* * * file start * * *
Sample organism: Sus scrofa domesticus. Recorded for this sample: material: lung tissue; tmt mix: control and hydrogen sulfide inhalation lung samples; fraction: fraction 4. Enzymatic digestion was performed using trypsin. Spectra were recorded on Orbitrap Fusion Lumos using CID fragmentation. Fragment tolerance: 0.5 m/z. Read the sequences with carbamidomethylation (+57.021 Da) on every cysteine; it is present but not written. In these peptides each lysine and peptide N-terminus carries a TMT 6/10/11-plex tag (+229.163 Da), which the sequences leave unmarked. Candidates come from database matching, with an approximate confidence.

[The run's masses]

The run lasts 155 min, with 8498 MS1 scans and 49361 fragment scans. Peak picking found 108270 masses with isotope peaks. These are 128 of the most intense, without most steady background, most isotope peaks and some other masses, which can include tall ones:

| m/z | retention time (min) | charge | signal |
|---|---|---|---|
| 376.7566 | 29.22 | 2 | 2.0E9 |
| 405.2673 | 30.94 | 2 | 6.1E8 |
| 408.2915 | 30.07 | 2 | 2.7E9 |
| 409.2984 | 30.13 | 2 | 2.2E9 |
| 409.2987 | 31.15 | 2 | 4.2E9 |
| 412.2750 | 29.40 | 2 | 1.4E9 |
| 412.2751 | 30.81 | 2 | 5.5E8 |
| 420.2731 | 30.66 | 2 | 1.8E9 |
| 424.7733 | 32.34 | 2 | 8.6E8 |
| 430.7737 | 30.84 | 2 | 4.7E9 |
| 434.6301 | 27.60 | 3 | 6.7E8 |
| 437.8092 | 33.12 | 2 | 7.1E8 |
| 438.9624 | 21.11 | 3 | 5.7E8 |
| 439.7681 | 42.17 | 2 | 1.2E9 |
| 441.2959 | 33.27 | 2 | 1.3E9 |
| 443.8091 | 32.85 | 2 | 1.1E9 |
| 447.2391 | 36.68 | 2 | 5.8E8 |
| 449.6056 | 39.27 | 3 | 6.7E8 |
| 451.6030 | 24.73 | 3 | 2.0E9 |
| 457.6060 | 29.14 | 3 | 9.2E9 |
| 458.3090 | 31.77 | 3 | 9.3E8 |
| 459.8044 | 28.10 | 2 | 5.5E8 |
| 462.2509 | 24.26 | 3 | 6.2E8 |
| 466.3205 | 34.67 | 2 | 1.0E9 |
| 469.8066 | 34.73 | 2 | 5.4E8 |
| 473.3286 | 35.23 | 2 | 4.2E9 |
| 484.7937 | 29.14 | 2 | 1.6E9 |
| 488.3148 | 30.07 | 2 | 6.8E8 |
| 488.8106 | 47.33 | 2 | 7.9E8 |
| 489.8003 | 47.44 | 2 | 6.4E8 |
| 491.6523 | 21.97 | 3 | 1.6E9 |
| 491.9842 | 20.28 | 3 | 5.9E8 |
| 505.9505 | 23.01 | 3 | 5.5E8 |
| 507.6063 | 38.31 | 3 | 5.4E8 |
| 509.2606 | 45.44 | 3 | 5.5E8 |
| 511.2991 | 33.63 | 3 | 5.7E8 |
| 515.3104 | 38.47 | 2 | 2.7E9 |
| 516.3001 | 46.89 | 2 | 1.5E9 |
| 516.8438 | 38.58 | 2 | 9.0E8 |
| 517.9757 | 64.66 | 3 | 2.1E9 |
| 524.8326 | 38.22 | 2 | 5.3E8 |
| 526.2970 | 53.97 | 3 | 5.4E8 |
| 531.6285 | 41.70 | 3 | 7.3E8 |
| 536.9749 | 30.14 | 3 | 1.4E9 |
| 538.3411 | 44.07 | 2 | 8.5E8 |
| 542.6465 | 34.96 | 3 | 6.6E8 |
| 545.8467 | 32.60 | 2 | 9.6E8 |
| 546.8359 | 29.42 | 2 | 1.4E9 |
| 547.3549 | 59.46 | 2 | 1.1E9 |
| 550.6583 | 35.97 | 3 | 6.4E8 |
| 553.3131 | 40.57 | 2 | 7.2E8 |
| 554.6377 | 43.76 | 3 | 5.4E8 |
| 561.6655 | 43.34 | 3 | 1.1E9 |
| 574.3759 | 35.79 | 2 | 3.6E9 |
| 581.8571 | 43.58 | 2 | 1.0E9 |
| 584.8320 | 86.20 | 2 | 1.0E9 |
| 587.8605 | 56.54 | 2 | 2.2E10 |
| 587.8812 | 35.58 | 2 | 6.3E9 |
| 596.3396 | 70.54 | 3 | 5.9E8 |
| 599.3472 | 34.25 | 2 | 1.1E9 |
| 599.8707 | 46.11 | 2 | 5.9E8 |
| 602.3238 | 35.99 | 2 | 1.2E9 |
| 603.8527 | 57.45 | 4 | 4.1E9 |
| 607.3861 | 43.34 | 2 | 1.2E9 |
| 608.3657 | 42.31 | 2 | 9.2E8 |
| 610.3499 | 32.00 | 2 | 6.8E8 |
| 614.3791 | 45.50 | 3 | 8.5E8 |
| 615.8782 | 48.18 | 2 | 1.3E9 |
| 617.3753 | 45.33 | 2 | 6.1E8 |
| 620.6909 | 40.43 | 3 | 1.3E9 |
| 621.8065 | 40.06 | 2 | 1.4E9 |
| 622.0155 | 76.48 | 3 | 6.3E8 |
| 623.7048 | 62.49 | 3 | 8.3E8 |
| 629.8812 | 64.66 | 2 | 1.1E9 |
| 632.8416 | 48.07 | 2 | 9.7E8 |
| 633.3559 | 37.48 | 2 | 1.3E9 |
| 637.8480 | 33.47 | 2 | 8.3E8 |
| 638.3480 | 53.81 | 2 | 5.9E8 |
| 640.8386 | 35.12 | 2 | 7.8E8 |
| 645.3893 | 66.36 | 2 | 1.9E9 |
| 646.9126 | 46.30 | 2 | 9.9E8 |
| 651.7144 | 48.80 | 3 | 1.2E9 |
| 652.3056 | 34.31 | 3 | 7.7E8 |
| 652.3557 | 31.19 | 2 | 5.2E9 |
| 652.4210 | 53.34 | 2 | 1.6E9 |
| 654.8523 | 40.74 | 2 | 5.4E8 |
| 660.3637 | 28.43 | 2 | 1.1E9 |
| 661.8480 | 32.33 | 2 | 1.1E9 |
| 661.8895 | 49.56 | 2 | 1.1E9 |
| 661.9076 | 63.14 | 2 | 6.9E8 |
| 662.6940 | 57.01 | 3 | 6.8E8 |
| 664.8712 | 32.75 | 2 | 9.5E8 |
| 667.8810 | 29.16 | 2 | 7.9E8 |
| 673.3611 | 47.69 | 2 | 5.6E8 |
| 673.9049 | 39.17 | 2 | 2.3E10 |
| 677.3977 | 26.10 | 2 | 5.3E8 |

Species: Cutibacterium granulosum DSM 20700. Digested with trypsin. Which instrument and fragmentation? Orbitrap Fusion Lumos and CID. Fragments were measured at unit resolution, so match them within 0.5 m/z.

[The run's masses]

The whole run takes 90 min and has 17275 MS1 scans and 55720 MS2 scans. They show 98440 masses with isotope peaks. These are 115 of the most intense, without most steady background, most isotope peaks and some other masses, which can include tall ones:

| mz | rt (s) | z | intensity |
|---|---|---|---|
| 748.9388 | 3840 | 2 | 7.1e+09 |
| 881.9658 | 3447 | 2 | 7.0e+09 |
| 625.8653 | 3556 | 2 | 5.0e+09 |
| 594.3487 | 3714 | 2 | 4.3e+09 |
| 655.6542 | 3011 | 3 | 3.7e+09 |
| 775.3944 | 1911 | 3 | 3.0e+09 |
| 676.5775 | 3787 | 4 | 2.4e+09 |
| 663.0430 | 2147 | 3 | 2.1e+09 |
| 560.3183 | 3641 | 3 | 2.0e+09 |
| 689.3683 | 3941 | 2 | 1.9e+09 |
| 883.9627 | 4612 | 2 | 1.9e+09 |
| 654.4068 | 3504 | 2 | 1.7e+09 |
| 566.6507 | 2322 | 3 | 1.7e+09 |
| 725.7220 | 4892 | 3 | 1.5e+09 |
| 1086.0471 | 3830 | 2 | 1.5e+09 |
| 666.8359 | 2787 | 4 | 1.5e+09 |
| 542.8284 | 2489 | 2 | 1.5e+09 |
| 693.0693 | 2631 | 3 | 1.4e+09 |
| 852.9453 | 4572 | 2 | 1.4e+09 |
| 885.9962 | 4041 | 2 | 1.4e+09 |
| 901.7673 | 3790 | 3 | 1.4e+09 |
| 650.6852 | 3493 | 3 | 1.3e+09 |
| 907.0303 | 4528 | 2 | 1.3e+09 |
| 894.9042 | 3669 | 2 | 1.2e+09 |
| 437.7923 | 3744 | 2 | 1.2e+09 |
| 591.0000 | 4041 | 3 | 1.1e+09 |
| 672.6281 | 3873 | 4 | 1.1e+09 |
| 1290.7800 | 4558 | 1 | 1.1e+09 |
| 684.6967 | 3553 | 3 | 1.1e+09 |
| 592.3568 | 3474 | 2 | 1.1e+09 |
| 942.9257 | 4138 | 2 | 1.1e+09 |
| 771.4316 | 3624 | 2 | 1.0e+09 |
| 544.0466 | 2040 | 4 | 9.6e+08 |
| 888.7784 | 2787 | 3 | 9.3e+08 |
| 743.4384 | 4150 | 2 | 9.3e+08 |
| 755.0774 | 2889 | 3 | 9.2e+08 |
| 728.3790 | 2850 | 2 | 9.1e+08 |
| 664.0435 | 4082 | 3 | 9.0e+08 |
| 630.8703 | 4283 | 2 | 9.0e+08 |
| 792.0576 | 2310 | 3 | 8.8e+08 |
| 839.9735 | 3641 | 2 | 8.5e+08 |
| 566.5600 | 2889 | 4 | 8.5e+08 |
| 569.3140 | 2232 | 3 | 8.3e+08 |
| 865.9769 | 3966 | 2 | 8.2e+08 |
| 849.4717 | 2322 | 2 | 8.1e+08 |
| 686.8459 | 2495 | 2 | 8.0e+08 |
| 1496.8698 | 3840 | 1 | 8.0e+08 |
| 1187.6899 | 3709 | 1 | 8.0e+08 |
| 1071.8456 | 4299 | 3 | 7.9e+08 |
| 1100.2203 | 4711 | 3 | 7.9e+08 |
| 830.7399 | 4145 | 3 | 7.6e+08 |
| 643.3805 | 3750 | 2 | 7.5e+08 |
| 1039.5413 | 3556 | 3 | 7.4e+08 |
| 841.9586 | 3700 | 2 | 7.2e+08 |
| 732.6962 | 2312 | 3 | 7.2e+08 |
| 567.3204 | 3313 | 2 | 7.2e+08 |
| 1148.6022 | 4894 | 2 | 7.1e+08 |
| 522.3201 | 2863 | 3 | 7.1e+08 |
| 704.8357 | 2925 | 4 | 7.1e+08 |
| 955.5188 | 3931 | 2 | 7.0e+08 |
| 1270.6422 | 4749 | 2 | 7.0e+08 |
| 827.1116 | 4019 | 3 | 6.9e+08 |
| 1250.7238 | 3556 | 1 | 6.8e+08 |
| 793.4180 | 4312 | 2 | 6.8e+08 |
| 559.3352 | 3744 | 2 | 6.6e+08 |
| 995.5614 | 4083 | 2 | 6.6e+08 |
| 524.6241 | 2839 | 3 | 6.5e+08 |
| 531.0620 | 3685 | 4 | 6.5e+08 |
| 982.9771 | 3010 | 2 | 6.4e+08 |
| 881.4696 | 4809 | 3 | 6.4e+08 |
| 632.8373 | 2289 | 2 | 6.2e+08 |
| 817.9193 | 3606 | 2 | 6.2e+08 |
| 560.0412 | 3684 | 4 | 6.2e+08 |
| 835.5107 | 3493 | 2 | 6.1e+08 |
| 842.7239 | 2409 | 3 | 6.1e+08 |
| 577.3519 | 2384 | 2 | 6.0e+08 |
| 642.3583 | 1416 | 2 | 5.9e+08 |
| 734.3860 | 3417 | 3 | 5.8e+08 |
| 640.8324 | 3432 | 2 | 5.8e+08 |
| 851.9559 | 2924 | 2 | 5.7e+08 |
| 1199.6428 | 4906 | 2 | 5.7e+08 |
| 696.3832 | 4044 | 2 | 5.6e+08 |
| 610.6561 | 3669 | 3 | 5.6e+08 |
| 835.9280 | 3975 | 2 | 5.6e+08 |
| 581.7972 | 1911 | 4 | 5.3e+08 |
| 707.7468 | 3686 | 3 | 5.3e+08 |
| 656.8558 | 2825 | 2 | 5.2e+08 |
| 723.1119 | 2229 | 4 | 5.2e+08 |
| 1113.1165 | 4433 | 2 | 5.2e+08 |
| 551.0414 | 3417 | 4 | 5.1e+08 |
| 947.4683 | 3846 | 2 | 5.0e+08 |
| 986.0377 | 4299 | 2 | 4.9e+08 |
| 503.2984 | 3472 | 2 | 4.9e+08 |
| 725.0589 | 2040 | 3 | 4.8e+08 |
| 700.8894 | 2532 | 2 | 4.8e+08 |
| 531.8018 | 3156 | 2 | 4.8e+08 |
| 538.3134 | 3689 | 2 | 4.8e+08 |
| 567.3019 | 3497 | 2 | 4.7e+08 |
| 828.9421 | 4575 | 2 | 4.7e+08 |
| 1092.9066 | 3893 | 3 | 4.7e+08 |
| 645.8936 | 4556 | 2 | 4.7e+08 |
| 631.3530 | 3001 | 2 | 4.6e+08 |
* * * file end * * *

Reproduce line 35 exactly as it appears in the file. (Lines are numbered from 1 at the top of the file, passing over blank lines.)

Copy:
| 489.8003 | 47.44 | 2 | 6.4E8 |